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And then there are Trump’s tax returns. The trove obtained by The New York Times only reveals what Trump told the IRS over the last 20 years, but it does show a variety of dubious accounting techniques to reduce his tax burden. Some of those tactics, such as writing off his personal expenses and potentially paying his elder daughter as a consultant, may invite further scrutiny from IRS investigators and, ultimately, the Justice Department, if it decides to build a case against Trump for violating tax law.
Trump is hardly the only member of his administration whose behavior warrants scrutiny. His eldest son, Donald Trump Jr., has denied allegations that he committed perjury while testifying about the Russia investigation before Congress, as has Commerce Secretary Wilbur Ross, for misleading statements he made about the 2020 census. But as the clock ticks down on his presidency, Trump could issue a wave of preemptive pardons to allies and underlings for any crimes committed during his presidency. In 2018, Trump even asserted that he could pardon himself if he wished—a dubious proposition that would likely have to be resolved by the courts.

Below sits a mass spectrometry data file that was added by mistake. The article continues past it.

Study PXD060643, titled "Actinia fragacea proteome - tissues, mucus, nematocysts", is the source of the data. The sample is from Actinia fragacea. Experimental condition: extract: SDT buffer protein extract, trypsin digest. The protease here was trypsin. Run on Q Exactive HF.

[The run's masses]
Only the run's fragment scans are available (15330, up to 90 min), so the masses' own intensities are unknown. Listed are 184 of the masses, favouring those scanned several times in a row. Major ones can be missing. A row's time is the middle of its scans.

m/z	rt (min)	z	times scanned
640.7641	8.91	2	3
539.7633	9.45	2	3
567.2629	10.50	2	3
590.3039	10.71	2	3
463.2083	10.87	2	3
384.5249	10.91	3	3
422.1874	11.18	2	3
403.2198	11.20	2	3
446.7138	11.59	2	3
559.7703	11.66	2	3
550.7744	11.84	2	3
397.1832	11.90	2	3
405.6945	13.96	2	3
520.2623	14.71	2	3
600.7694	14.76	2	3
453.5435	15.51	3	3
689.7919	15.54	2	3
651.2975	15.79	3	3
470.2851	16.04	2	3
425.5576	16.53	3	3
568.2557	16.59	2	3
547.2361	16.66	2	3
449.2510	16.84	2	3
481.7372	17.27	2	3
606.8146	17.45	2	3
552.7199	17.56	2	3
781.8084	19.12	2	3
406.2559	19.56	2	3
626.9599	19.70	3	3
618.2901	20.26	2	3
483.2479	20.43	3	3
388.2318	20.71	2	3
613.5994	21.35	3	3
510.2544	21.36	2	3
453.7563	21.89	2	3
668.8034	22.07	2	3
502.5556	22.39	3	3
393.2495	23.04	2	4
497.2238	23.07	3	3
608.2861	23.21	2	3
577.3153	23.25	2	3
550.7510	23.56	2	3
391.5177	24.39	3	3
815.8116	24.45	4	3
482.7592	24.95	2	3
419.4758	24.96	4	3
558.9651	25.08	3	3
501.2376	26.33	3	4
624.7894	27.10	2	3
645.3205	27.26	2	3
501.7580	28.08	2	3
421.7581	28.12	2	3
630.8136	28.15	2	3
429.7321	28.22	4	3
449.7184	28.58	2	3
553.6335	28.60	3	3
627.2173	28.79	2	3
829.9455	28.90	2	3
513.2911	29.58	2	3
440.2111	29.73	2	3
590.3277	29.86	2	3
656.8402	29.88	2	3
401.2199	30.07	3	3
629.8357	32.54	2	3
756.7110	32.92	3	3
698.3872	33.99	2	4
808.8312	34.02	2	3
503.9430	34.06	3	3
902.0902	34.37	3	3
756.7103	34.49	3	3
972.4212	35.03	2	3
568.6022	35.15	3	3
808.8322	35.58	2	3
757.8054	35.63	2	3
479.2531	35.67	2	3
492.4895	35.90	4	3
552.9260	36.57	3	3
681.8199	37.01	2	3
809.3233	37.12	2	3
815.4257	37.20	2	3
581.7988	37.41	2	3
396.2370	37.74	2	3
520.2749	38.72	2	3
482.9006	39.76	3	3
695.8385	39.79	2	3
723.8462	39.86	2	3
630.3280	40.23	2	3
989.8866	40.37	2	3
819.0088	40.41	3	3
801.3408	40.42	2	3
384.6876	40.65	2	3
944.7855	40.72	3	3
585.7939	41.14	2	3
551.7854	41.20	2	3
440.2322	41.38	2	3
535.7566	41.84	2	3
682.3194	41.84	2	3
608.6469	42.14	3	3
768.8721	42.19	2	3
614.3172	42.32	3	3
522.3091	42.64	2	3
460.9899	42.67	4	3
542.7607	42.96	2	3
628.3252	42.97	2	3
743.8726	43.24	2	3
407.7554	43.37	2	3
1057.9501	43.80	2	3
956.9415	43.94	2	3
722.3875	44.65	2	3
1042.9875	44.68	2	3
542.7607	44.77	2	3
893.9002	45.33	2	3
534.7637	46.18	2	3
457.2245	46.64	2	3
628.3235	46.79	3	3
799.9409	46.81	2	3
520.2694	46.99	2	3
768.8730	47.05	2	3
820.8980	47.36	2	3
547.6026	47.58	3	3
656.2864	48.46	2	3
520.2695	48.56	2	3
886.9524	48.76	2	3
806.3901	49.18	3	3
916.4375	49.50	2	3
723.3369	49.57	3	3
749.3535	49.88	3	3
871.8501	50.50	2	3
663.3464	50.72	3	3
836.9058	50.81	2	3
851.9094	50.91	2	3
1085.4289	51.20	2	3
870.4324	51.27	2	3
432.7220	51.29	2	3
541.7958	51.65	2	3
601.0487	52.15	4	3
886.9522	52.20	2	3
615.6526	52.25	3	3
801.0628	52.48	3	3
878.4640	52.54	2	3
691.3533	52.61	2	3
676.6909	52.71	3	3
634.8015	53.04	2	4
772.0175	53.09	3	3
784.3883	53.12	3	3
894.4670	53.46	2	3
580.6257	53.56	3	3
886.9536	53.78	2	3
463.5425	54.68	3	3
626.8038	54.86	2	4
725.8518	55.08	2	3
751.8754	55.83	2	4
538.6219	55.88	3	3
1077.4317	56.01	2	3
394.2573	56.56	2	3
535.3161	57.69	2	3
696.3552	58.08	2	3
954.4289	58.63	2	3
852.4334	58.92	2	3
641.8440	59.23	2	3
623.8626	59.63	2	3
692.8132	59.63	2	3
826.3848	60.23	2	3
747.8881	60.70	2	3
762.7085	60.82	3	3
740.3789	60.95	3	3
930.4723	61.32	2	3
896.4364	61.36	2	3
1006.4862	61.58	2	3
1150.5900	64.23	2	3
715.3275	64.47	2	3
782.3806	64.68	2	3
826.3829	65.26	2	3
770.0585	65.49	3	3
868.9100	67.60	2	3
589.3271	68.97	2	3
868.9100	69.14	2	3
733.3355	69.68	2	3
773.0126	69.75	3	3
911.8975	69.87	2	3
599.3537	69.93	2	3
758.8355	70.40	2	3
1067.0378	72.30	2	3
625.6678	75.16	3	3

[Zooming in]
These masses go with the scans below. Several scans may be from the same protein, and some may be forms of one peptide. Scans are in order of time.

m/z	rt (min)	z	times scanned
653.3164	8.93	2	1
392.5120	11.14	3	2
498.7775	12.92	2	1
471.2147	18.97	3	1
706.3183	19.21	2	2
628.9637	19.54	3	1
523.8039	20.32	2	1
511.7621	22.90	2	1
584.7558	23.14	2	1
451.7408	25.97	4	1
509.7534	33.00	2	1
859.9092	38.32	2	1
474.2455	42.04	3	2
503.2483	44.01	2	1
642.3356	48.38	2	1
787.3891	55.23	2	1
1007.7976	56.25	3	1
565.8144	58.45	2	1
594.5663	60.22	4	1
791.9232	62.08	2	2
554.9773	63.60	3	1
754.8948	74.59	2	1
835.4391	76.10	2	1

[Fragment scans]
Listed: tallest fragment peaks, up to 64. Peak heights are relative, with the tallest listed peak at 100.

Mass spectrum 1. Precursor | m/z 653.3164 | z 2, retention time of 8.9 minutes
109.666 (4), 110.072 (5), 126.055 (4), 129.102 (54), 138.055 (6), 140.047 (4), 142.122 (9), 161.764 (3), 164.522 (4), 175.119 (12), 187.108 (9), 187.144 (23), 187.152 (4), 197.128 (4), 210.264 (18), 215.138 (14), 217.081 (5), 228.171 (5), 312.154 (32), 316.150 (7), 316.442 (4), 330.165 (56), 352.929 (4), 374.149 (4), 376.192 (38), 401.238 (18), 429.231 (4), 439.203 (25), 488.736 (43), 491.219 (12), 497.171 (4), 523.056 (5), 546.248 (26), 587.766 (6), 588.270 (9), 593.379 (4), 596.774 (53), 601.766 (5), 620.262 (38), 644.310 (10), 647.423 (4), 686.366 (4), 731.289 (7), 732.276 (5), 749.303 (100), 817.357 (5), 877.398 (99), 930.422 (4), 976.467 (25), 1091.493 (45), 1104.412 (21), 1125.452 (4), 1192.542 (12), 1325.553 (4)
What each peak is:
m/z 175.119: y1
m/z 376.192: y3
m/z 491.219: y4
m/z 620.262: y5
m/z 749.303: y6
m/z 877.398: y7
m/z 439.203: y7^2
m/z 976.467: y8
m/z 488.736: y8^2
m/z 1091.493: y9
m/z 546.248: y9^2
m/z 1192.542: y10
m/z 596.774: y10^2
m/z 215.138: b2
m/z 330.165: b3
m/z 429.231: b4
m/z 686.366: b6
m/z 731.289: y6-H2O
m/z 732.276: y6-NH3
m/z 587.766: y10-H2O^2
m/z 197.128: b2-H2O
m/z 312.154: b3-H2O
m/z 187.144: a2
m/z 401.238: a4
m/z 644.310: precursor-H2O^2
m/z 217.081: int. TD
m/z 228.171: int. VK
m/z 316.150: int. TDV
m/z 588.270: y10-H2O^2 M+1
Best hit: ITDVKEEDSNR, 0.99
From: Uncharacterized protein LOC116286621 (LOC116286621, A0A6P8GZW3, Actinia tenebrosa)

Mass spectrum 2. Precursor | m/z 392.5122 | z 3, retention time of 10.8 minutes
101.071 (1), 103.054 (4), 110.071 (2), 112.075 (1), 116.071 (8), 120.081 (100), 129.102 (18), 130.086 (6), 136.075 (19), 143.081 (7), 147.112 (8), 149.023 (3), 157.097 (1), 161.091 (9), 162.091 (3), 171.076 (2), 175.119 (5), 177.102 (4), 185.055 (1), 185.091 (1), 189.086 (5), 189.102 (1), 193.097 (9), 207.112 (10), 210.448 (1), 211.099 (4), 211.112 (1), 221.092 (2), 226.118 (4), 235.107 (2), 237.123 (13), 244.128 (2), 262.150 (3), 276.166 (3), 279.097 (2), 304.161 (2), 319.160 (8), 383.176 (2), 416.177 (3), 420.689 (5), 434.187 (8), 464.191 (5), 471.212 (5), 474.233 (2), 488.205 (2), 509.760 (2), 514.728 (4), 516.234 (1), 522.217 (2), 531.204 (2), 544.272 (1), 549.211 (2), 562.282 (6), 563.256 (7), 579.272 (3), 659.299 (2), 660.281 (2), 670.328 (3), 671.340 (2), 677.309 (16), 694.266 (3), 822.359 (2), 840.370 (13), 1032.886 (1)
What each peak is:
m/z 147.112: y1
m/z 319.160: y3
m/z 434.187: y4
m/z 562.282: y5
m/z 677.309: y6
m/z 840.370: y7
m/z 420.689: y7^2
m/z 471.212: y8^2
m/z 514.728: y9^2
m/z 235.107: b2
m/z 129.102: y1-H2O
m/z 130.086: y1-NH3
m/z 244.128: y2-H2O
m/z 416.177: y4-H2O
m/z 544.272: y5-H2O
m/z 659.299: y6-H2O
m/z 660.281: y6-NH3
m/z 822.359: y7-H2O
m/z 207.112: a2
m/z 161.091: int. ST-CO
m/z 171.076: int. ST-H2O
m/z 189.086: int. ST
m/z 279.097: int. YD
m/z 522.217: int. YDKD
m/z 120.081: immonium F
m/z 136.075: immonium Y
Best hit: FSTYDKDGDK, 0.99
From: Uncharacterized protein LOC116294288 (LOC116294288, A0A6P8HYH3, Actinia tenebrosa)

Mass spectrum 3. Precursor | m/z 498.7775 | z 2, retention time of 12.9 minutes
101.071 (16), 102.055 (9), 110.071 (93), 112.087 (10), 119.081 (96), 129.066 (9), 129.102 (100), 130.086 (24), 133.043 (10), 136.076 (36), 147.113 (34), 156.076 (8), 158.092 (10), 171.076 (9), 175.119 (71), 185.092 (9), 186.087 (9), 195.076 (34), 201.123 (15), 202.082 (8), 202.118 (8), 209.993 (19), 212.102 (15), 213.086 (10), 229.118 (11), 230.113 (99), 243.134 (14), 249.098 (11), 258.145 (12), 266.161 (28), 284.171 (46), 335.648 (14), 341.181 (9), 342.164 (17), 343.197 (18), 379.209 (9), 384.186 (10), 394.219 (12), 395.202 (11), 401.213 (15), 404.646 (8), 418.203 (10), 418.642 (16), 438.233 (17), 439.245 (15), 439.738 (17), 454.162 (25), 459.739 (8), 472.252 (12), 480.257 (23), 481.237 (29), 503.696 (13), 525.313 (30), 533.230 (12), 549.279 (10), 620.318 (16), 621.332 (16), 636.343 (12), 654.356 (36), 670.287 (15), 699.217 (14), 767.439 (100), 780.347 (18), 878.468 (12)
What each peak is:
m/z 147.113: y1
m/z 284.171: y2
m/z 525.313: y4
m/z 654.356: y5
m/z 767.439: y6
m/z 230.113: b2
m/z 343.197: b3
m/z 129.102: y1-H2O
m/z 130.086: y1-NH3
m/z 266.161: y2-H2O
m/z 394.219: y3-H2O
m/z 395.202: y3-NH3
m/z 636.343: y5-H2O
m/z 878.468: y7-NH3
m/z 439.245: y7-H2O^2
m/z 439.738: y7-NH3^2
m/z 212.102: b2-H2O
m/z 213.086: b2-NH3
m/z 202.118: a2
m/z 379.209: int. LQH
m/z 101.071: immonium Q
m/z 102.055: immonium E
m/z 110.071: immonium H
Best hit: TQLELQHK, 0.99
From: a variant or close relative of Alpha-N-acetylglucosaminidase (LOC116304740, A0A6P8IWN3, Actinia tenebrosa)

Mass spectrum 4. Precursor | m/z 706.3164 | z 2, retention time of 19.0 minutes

Presidential pardons have two major limits: They can’t be used to avoid impeachment, and they only apply to federal crimes. Even Trump can’t immunize himself from charges brought against him by state and local prosecutors. Manhattan District Attorney Cyrus Vance Jr. has spent the last year waging a legal battle in federal courts to obtain Trump’s tax returns and other Trump Organization records, even prevailing in a Supreme Court case this past summer. Vance told the justices that he would not try to indict Trump while he held the presidency. That protective shield expires at noon on January 20, 2021, and criminal charges could follow in New York.